The acronym "FCB" means one thing to soccer fans worldwide: it stands for the best club in the world. But it no longer stands for FC Barcelona - FC Bayern Munich is the best team on the planet today.
You may think I'm crazy, but you're wrong. It's true, Barcelona has been on a tear this season. After having their domestic and European crowns snatched away by Real Madrid and Chelsea , respectively, Barcelona has unleashed a giant world of hurt. Led by the machine known as Lionel Messi, Barca has scored a European-best 80 league goals through 24 games.
And that still doesn't beat what Bayern has done this year.
Bayern, too, went through gut-wrenching losses last season. Beaten for a second straight year in the league and embarrassed in the cup final by rivals Borussia Dortmund , Bayern then let the Champions League trophy slip out of their hands -- at home no less. Arjen Robben's penalty miss in extra time and the two hundred misses by Mario Gomez prior have haunted the Bayern brass ever since.
Like Barcelona, Bayern has responded with a relentlessly dominant league campaign. Die Roten hold a comfortable 15-point lead over Dortmund and could secure the Bundesliga title at the earliest point in the league's 50-year history. Tuesday night against Arsenal , FCB finally duplicated its league form abroad, methodically creating chances through one-touch football, seemingly at will, and tracking back as a unit to prevent counter attacks.
Their offense is as daunting as Barcelona's. Franck Ribery and Thomas Muller, who has replaced Robben on the right wing, are both in devastating form. Mario Mandzukic, who was signed to merely be back-up for Gomez, refuses to stop scoring and has displaced the big German permanently. For those keeping score at home, that means Robben and Gomez have taken seats on a bench that already includes Xherdan Shaqiri and Claudio Pizarro. Last year, Heynckes' alternatives were less thrilling: Ivica Olic and Nils Petersen.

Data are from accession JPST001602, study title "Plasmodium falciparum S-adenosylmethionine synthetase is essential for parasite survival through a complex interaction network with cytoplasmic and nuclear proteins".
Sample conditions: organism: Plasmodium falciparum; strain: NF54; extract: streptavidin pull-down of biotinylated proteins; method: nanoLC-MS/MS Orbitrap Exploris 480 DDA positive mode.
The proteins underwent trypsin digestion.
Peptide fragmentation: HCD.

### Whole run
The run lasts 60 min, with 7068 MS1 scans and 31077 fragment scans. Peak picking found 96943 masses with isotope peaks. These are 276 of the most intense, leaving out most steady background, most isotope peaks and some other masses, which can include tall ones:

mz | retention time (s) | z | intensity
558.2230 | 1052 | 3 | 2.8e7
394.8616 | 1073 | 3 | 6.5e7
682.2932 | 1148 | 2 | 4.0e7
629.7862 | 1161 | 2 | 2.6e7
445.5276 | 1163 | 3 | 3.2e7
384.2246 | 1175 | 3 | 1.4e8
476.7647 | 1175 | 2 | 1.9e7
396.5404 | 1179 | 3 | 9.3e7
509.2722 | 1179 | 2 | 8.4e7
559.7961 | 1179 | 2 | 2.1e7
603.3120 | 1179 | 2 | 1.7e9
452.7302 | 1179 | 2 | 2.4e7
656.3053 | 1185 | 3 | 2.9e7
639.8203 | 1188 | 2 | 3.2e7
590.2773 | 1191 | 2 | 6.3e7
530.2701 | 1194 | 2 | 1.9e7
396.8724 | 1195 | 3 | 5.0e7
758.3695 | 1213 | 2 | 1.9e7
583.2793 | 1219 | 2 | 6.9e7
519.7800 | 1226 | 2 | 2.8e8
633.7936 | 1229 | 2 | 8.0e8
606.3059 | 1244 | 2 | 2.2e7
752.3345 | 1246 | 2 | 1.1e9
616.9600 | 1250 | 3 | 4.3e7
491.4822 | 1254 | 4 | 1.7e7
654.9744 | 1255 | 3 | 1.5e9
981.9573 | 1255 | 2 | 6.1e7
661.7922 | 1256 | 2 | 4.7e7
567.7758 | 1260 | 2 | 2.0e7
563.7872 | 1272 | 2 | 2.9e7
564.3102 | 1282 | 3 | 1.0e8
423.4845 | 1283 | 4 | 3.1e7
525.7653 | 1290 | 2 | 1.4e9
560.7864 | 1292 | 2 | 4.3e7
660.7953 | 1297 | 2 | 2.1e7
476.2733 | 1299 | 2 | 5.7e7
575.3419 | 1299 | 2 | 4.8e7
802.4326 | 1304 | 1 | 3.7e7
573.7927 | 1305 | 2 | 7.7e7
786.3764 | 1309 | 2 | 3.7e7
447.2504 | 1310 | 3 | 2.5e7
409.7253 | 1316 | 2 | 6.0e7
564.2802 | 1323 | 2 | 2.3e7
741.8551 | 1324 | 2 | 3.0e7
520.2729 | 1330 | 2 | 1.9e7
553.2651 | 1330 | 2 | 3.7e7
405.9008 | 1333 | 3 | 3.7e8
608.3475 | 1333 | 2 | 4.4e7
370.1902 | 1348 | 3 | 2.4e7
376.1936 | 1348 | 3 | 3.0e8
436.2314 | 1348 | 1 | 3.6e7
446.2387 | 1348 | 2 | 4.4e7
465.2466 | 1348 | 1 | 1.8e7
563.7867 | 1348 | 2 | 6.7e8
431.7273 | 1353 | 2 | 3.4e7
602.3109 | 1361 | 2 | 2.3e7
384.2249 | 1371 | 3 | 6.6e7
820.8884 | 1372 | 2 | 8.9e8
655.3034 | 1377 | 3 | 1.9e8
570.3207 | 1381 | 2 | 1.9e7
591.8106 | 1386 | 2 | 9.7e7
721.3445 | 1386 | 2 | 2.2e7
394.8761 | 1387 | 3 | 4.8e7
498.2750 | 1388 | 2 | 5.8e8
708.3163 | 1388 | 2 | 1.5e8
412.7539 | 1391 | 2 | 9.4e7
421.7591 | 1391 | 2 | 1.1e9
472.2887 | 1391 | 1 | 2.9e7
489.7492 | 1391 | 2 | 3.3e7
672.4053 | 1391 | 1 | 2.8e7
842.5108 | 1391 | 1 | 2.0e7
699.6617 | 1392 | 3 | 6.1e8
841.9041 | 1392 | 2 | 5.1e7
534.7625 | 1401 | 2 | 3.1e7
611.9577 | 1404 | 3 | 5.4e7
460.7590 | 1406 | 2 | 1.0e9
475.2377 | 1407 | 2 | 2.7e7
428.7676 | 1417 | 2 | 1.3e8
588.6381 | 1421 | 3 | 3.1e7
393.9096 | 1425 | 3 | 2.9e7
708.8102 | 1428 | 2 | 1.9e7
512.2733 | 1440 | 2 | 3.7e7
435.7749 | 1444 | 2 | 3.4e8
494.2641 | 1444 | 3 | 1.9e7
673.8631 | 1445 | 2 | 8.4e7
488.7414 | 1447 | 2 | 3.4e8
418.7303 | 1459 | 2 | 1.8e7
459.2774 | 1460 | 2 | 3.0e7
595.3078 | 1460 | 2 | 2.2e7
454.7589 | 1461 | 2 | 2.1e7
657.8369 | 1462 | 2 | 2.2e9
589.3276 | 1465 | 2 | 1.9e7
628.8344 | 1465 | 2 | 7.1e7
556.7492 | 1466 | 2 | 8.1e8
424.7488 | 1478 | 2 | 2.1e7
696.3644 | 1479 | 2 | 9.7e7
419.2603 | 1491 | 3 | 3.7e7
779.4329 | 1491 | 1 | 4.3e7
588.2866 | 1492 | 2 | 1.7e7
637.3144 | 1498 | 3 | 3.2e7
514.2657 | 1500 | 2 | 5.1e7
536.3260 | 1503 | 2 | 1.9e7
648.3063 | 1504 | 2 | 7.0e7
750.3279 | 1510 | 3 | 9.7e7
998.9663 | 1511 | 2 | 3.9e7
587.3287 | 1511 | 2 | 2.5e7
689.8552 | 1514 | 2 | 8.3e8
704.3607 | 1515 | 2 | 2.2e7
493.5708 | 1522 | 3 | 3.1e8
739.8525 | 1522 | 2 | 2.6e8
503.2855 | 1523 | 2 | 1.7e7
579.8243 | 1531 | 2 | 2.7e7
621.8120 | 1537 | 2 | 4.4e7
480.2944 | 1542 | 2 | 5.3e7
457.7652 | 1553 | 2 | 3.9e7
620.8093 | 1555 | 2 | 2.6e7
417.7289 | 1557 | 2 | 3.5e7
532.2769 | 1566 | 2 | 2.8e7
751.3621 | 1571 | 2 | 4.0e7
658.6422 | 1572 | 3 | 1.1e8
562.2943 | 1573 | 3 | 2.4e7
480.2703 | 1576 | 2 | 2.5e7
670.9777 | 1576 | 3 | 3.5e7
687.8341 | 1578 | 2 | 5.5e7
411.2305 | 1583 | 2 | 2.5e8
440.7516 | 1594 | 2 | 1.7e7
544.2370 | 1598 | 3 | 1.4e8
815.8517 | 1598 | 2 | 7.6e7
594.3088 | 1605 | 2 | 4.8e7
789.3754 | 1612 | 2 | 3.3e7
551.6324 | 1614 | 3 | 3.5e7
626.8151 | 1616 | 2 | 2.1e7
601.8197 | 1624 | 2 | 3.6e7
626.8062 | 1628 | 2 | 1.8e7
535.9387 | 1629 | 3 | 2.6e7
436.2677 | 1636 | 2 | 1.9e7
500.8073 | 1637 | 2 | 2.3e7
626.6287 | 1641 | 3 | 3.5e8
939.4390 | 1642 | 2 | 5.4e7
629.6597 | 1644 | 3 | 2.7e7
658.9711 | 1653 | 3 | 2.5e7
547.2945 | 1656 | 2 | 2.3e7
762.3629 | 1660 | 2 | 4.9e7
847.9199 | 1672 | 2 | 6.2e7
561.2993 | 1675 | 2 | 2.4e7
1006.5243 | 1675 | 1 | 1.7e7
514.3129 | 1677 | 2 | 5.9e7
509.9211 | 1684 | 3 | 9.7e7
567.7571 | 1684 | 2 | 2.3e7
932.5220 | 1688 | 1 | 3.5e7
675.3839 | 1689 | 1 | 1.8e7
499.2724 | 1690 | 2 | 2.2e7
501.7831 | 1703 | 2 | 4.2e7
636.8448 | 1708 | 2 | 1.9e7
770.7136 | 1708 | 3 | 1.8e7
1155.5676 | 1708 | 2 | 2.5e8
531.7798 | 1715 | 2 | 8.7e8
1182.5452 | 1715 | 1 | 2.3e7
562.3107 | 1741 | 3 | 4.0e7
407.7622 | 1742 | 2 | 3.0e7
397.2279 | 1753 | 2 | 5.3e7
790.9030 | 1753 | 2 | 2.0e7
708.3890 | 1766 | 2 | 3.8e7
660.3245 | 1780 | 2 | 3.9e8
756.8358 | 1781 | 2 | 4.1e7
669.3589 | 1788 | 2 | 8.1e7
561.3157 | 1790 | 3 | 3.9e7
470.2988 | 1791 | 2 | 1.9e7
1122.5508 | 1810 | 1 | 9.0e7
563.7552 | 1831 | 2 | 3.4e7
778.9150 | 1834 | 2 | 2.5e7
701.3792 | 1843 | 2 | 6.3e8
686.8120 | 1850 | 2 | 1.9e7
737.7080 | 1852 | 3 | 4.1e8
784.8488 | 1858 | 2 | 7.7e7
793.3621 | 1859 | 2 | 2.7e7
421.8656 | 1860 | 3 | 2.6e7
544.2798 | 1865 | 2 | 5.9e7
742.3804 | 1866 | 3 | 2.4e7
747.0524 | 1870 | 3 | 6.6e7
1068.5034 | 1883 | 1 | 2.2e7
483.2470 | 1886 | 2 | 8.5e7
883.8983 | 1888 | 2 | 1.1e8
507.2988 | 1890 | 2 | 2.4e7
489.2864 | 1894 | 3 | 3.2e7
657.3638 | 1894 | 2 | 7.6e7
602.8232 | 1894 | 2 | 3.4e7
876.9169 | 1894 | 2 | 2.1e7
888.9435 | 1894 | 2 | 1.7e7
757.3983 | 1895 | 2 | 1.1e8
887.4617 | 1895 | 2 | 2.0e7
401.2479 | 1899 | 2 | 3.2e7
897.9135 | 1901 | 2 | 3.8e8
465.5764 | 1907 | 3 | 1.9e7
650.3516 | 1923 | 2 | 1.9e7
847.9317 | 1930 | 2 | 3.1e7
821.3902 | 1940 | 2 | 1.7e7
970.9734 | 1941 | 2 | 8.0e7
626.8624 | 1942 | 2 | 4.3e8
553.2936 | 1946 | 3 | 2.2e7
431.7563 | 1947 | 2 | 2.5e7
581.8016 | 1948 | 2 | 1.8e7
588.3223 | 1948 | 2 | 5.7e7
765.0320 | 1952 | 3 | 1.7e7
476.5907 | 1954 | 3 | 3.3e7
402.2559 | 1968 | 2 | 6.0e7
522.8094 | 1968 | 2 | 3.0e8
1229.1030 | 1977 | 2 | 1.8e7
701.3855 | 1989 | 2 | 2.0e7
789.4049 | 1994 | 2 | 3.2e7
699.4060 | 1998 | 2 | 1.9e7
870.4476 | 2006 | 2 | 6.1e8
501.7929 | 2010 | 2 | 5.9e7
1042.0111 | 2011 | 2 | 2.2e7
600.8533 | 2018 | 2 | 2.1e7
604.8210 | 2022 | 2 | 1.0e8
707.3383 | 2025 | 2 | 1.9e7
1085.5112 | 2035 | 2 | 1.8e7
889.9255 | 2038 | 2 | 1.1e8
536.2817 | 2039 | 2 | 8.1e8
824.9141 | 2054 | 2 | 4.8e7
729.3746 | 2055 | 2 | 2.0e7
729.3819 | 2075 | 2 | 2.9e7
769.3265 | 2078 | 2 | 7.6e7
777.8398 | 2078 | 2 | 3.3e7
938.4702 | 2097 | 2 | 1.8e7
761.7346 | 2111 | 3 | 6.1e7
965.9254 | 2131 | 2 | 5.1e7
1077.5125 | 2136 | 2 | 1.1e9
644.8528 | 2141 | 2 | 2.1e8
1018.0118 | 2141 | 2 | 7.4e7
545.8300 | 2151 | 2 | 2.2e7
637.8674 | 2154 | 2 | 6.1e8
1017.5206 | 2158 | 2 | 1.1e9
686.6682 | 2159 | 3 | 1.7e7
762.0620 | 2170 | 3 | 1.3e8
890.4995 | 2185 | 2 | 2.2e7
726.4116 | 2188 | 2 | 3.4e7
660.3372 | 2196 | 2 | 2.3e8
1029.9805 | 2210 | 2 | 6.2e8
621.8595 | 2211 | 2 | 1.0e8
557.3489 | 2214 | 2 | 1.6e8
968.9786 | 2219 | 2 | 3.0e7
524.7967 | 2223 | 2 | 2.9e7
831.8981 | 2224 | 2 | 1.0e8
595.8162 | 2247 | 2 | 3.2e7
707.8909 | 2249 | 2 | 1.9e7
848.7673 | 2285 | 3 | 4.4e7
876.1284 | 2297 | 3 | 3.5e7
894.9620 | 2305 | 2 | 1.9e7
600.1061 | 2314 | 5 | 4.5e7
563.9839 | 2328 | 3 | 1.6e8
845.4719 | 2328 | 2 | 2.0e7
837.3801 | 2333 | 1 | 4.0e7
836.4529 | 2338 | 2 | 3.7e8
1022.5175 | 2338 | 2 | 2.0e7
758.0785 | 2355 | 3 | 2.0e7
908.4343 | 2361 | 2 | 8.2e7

But the secret to Bayern's resurgence this season has been the defense. Considered their weakness a year ago, Bayern's backline has given up just seven goals in the Bundesliga - and not a single one after the winter break. New boys Dante and $40 million man Javi Martinez have calmed a nervous and leaky central defense. Manuel Neuer, one of the world's best goalkeepers, has been idle more often than not.
Barca, meanwhile, don't look too different from a year ago, and you could make a case that Barcelona has only been so good this season because its opposition, Real Madrid included, hasn't played up to par. Indeed, La Liga doesn't come close to the Bundesliga in terms of quality of teams, top-to-bottom, further adding to Bayern's case. Abroad, Barca was outclassed by AC Milan on Wednesday in a tactical battle the Catalans seemed curiously unprepared for. Whether that was because they missed their manager -- Tito Vilanova is recovering in New York from cancer surgery -- or had a rare off game, it was nowhere near the championship performance we have come to expect from the Catalans.
But for all the talk, the big question remains: could Bayern actually beat Messi, Iniesta, Xavi and Co. head-to-head?
Ask Pep Guardiola. When the creator of Barcelona's tiki-taka decided to join Bayern Munich at the beginning of next season, it sent a clear signal to the rest of Europe that Bayern is poised to be a major force on the continent for years to come and ready to be mentioned in the same breath as Barca or Real Madrid every season.
It also sent that message to its own players, who have responded to the news with an increased intensity on the practice pitch. Every player is on notice, playing not only for silverware, but for a role in Guardiola's team next season.
Perhaps nothing is a better indicator of a club's standing than the quality of its rumored transfer targets. Not too long ago, Bayern's top signings were under-rated or under-appreciated 'B list' stars such as Luca Toni, Roy Makaay, or even Gomez. To outsiders Bayern was who they were; a great German team, a perennial contender but not a perennial favorite.
Since Pep's decision, suddenly the world's most sought after talents, such as Gareth Bale, Luis Suarez, even Neymar, are being linked to Bayern. One man who has already agreed to terms, if reports are true, is Dortmund's star striker Robert Lewandowski. If that transfer goes through, Bayern will not only have made their side even better, but weakened its main rivals at the same time.
Guardiola didn't sign with Munich because he wanted to bring Bayern up to Barcelona's level; he knew that this Munich team was already there. Bayern's deep squad, the stars to come, and a youth system that already rivals Barcelona's La Masia mean that the 'other' FCB is no longer an afterthought.
Bayern aren't the next big deal. They are already a big deal - and they are arguably the best team in the world right now.